Garrow JS, Webster J. Quetelet's index (W/H2) as a measure of fatness. Int J Obes 1985;9:147-53.  Back to cited text no. 20
    
21.
Beevers G, Lip GY, O'Brien E. ABC of hypertension: Blood pressure measurement. Part II-conventional sphygmomanometry: Technique of auscultatory blood pressure measurement. BMJ 2001;322:1043-7.  Back to cited text no. 21
    
22.
World Health Organisation. Waist Circumference and Waist-Hip Ratio. Report of a WHO Expert Consultation. Geneva, 8-11 December, 2008: WHO; 2008. Available from: http://Waist.circumference.and.waist-hip.ratio: report.of.a.WHO.expert.consultation. [Last accessed on 2021 Apr 07].  Back to cited text no. 22
    
23.
American Diabetes Association. 11. Older adults: Standards of medical care in diabetes-2018. Diabetes Care 2018;41:S119-25.  Back to cited text no. 23
    
24.
Long AN, Dagogo-Jack S. Comorbidities of diabetes and hypertension: Mechanisms and approach to target organ protection. J Clin Hypertens (Greenwich) 2011;13:244-51.  Back to cited text no. 24
    
25.
Oktay AA, Akturk HK, Jahangir E. Diabetes mellitus and hypertension: A dual threat. Curr Opin Cardiol 2016;31:402-9.  Back to cited text no. 25
    
26.
Global Status Report on Non-Communicable Diseases 2010: Description of the Global Burden of NCDs, Their Risk Factors and Determinants. WHO; 2011. Available from: https://www.who.int/nmh/publications/ncd_report_full_en.pdf?ua=1. [Last accessed on 2021 Apr 07].  Back to cited text no. 26
    
27.
Okubadejo NU, Fasanmade OA. Concomitant hypertension and type 2 diabetes mellitus in Nigerians: Prevalence of obesity and its indices compared to normotensive diabetics. Niger Med J 2004;45:48-59.  Back to cited text no. 27
    
28.
Top 20 Richest States in Nigeria in 2019. Available from: https://www.legit.ng/ask_legit. [Last accessed on 2019 Jun 15].  Back to cited text no. 28
    
29.
Colosia AD, Palencia R, Khan S. Prevalence of hypertension and obesity in patients with type 2 diabetes mellitus in observational studies: A systematic literature review. Diabetes Metab Syndr Obes 2013;6:327-38.  Back to cited text no. 29
    
30.
Tadesse K, Amare H, Hailemariam T, Gebremariam T. Prevalence of hypertension among patients with type 2 diabetes mellitus and its socio demographic factors in Nigist Ellen Mohamed Memorial Hospital Hosanna, Southern Ethiopia. J Diabetes Metab 2018;9:4-10.  Back to cited text no. 30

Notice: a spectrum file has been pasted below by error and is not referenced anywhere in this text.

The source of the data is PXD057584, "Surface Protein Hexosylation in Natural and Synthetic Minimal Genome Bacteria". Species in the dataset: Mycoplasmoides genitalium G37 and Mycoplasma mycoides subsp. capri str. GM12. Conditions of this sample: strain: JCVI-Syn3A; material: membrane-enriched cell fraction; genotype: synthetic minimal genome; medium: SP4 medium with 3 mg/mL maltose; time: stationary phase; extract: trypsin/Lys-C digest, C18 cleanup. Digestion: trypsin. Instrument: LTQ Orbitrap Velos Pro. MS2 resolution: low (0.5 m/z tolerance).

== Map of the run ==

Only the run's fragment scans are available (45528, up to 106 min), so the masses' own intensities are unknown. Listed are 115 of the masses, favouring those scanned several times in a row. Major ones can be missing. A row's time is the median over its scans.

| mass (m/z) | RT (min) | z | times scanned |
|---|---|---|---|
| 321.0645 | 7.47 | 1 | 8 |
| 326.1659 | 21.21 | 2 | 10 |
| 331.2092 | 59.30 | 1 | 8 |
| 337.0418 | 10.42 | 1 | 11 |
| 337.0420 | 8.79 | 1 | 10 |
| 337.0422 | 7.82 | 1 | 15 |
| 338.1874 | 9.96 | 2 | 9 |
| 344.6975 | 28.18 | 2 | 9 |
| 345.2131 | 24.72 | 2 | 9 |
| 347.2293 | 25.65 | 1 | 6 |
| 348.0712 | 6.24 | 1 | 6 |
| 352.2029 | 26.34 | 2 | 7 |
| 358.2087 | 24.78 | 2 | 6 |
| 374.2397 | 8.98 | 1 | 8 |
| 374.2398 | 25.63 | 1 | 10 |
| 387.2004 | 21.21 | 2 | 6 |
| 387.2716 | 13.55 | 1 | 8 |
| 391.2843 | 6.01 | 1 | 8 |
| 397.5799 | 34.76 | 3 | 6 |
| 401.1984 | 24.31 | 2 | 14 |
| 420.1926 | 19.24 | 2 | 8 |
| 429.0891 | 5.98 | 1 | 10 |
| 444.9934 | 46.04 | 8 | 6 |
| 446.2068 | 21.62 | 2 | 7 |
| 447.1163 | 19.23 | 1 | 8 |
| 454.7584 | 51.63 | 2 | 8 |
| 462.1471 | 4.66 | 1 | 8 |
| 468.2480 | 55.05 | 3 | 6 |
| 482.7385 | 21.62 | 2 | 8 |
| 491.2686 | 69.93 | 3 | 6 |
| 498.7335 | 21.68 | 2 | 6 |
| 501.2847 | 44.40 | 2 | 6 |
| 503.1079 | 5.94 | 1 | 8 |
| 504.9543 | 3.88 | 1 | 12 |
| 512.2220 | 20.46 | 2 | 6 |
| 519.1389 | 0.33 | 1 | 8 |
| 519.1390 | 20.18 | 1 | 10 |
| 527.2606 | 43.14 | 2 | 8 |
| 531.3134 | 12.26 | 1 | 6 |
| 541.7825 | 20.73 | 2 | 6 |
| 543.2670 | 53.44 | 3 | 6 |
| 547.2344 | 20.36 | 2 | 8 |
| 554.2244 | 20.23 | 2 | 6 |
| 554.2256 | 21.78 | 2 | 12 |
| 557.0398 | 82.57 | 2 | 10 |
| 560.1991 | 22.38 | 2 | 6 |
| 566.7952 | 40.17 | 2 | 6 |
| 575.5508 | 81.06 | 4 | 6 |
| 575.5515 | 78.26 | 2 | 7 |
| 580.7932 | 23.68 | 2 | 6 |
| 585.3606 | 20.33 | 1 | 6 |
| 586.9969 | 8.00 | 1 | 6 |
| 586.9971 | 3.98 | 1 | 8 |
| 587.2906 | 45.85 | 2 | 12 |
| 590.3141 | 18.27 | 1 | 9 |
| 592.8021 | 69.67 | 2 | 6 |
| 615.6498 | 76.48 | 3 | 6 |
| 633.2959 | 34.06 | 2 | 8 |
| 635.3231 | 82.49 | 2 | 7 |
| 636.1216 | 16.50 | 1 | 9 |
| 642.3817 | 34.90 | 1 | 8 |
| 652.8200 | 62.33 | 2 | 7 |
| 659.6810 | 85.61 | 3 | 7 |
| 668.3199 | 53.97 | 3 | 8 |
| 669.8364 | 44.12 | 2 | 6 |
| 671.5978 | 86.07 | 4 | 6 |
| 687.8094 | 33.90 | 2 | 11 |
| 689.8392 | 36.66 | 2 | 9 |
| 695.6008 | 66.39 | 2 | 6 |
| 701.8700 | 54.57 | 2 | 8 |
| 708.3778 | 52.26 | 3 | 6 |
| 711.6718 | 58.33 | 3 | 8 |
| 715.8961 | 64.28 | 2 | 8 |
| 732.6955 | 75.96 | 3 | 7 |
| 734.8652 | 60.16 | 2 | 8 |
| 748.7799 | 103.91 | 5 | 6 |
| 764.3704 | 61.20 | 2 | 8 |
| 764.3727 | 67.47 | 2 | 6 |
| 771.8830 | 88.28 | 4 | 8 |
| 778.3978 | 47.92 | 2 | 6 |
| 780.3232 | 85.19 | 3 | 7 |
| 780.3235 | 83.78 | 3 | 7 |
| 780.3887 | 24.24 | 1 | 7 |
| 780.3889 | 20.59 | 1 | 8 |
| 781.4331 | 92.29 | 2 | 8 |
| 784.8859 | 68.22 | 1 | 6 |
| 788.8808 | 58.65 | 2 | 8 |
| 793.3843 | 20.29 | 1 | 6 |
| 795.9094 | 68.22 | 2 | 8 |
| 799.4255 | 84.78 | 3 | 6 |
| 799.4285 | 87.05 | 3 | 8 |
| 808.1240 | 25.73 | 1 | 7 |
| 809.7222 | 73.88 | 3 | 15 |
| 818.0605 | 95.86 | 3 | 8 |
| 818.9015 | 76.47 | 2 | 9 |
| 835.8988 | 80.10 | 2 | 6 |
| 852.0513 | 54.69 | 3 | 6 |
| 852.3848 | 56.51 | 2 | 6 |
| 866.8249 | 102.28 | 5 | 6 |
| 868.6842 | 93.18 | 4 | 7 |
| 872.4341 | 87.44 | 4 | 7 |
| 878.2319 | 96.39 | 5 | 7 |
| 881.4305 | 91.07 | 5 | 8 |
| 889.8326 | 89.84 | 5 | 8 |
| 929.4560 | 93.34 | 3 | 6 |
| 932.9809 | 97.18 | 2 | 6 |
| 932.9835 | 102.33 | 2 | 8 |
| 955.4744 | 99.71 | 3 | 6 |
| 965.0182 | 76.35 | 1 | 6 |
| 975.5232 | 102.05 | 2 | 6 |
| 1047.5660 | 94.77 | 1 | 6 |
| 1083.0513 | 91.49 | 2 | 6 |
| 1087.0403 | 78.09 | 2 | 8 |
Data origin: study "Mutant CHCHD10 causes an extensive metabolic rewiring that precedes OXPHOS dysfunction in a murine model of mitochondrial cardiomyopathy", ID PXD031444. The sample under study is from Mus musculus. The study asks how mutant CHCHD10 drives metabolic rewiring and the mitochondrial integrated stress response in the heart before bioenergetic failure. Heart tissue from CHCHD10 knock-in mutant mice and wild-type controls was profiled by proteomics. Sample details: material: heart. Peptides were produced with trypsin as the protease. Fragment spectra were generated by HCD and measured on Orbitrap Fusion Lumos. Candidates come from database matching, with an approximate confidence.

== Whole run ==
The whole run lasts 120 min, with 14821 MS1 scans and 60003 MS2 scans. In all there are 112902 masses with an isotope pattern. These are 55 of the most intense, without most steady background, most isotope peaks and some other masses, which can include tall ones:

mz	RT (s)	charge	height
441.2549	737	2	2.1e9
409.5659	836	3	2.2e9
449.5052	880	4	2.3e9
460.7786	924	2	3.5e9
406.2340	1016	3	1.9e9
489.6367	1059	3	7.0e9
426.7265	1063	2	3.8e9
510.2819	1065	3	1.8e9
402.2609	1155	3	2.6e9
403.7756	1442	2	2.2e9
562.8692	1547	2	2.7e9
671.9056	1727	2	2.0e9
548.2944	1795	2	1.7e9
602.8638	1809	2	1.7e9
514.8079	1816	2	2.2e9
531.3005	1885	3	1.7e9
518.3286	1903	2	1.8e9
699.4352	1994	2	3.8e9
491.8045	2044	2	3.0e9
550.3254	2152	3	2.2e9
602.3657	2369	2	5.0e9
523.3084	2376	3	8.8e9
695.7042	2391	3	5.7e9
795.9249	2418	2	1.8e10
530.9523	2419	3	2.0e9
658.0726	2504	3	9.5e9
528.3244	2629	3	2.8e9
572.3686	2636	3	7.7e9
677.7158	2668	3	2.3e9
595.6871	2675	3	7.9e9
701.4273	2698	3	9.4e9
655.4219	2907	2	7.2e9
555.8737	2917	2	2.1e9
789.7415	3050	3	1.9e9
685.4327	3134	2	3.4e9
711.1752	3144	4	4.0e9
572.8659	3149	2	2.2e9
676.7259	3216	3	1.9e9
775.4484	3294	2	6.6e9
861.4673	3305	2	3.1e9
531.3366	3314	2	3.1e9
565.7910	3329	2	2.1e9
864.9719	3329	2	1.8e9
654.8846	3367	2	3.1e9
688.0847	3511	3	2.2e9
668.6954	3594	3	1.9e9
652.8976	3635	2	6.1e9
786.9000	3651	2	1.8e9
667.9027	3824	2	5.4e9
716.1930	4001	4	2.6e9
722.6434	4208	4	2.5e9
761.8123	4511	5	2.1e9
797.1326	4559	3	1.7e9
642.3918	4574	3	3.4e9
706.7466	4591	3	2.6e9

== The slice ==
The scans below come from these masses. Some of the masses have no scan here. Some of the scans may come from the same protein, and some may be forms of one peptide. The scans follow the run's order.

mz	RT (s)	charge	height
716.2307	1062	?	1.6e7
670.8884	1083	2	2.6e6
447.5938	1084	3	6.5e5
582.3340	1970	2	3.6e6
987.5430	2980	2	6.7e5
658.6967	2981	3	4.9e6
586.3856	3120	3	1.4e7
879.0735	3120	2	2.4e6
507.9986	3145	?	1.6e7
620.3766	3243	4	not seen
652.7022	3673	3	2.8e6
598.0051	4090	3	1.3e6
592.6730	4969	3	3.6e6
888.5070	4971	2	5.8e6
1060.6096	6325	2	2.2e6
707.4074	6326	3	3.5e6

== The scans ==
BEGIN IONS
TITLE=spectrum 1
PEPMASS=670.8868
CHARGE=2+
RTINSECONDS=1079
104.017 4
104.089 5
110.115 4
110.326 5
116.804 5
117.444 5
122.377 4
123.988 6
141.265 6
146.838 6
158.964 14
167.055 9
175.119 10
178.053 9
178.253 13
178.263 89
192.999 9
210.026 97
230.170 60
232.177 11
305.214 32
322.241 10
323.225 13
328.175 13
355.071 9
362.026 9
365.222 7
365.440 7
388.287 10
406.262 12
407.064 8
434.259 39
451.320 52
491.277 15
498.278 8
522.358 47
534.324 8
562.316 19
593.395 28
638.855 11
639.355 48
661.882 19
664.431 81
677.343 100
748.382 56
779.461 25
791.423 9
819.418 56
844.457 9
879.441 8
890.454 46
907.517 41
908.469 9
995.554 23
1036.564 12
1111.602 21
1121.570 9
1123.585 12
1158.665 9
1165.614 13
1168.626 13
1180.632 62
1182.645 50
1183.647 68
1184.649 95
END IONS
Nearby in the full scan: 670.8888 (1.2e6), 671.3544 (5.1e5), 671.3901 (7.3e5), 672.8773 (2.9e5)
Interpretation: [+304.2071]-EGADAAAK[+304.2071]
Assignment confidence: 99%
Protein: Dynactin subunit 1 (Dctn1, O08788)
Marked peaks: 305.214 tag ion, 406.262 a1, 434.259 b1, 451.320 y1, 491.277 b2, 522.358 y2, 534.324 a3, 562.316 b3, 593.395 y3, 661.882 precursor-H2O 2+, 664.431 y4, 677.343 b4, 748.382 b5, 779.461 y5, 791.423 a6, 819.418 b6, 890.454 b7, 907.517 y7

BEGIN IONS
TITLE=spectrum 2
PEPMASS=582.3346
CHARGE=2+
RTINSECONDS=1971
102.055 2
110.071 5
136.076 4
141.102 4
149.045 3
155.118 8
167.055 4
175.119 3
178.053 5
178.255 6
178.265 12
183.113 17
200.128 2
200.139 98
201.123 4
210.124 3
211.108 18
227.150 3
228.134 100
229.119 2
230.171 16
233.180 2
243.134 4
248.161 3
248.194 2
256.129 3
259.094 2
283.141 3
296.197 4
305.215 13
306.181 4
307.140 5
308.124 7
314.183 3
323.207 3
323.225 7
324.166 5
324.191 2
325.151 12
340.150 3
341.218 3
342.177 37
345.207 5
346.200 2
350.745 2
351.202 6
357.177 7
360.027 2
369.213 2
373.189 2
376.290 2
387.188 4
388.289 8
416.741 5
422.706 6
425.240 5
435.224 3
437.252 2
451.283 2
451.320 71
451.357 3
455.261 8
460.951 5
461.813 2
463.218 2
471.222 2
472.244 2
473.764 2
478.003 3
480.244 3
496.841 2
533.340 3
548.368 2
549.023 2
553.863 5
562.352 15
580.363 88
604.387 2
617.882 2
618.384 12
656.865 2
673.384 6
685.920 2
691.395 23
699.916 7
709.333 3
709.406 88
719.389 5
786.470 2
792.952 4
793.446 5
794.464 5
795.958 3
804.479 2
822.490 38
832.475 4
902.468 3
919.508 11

31.
Iglay K, Hannachi H, Joseph Howie P, Xu J, Li X, Engel SS, et al. Prevalence and co-prevalence of comorbidities among patients with type 2 diabetes mellitus. Curr Med Res Opin 2016;32:1243-52.  Back to cited text no. 31
    
32.
Ekpenyong CE, Akpan UP, Ibu JO, Nyebuk DE. Gender and age specific prevalence and associated risk factors of type 2 diabetes mellitus in Uyo metropolis, South Eastern Nigeria. Diabetol Croat 2012;41:17-28.  Back to cited text no. 32
    
33.
Ogah OS, Okpechi I, Chukwuonye II, Akinyemi JO, Onwubere BJ, Falase AO, et al. Blood pressure, prevalence of hypertension and hypertension related complications in Nigerian Africans: A review. World J Cardiol 2012;4:327-40.  Back to cited text no. 33
    
34.
Abougalambou SS, Abougalambou AS. A study evaluating prevalence of hypertension and risk factors affecting on blood pressure control among type 2 diabetes patients attending teaching hospital in Malaysia. Diabetes Metab Syndr 2013;7:83-6.  Back to cited text no. 34
    
35.
Akalu Y, Belsti Y. Hypertension and its associated factors among type 2 diabetes mellitus patients at Debre Tabor General Hospital, Northwest Ethiopia. Diabetes Metab Syndr Obes 2020;13:1621-31.  Back to cited text no. 35
    
36.
Hirani V, Zaninotto P, Primatesta P. Generalised and abdominal obesity and risk of diabetes, hypertension and hypertension-diabetes co-morbidity in England. Public Health Nutr 2008;11:521-7.  Back to cited text no. 36
    
37.
Mottillo S, Filion KB, Genest J, Joseph L, Pilote L, Poirier P, et al. The metabolic syndrome and cardiovascular risk a systematic review and meta-analysis. J Am Coll Cardiol 2010;56:1113-32.  Back to cited text no. 37
    
38.
Khunti K, Ceriello A, Cos X, De Block C. Achievement of guideline targets for blood pressure, lipid, and glycaemic control in type 2 diabetes: A meta-analysis. Diabetes Res Clin Pract 2018;137:137-48.  Back to cited text no. 38
    
39.
Flack JM, Sica DA, Bakris G, Brown AL, Ferdinand KC, Grimm RH Jr., et al. Management of high blood pressure in Blacks: An update of the International Society on Hypertension in Blacks consensus statement. Hypertension 2010;56:780-800.  Back to cited text no. 39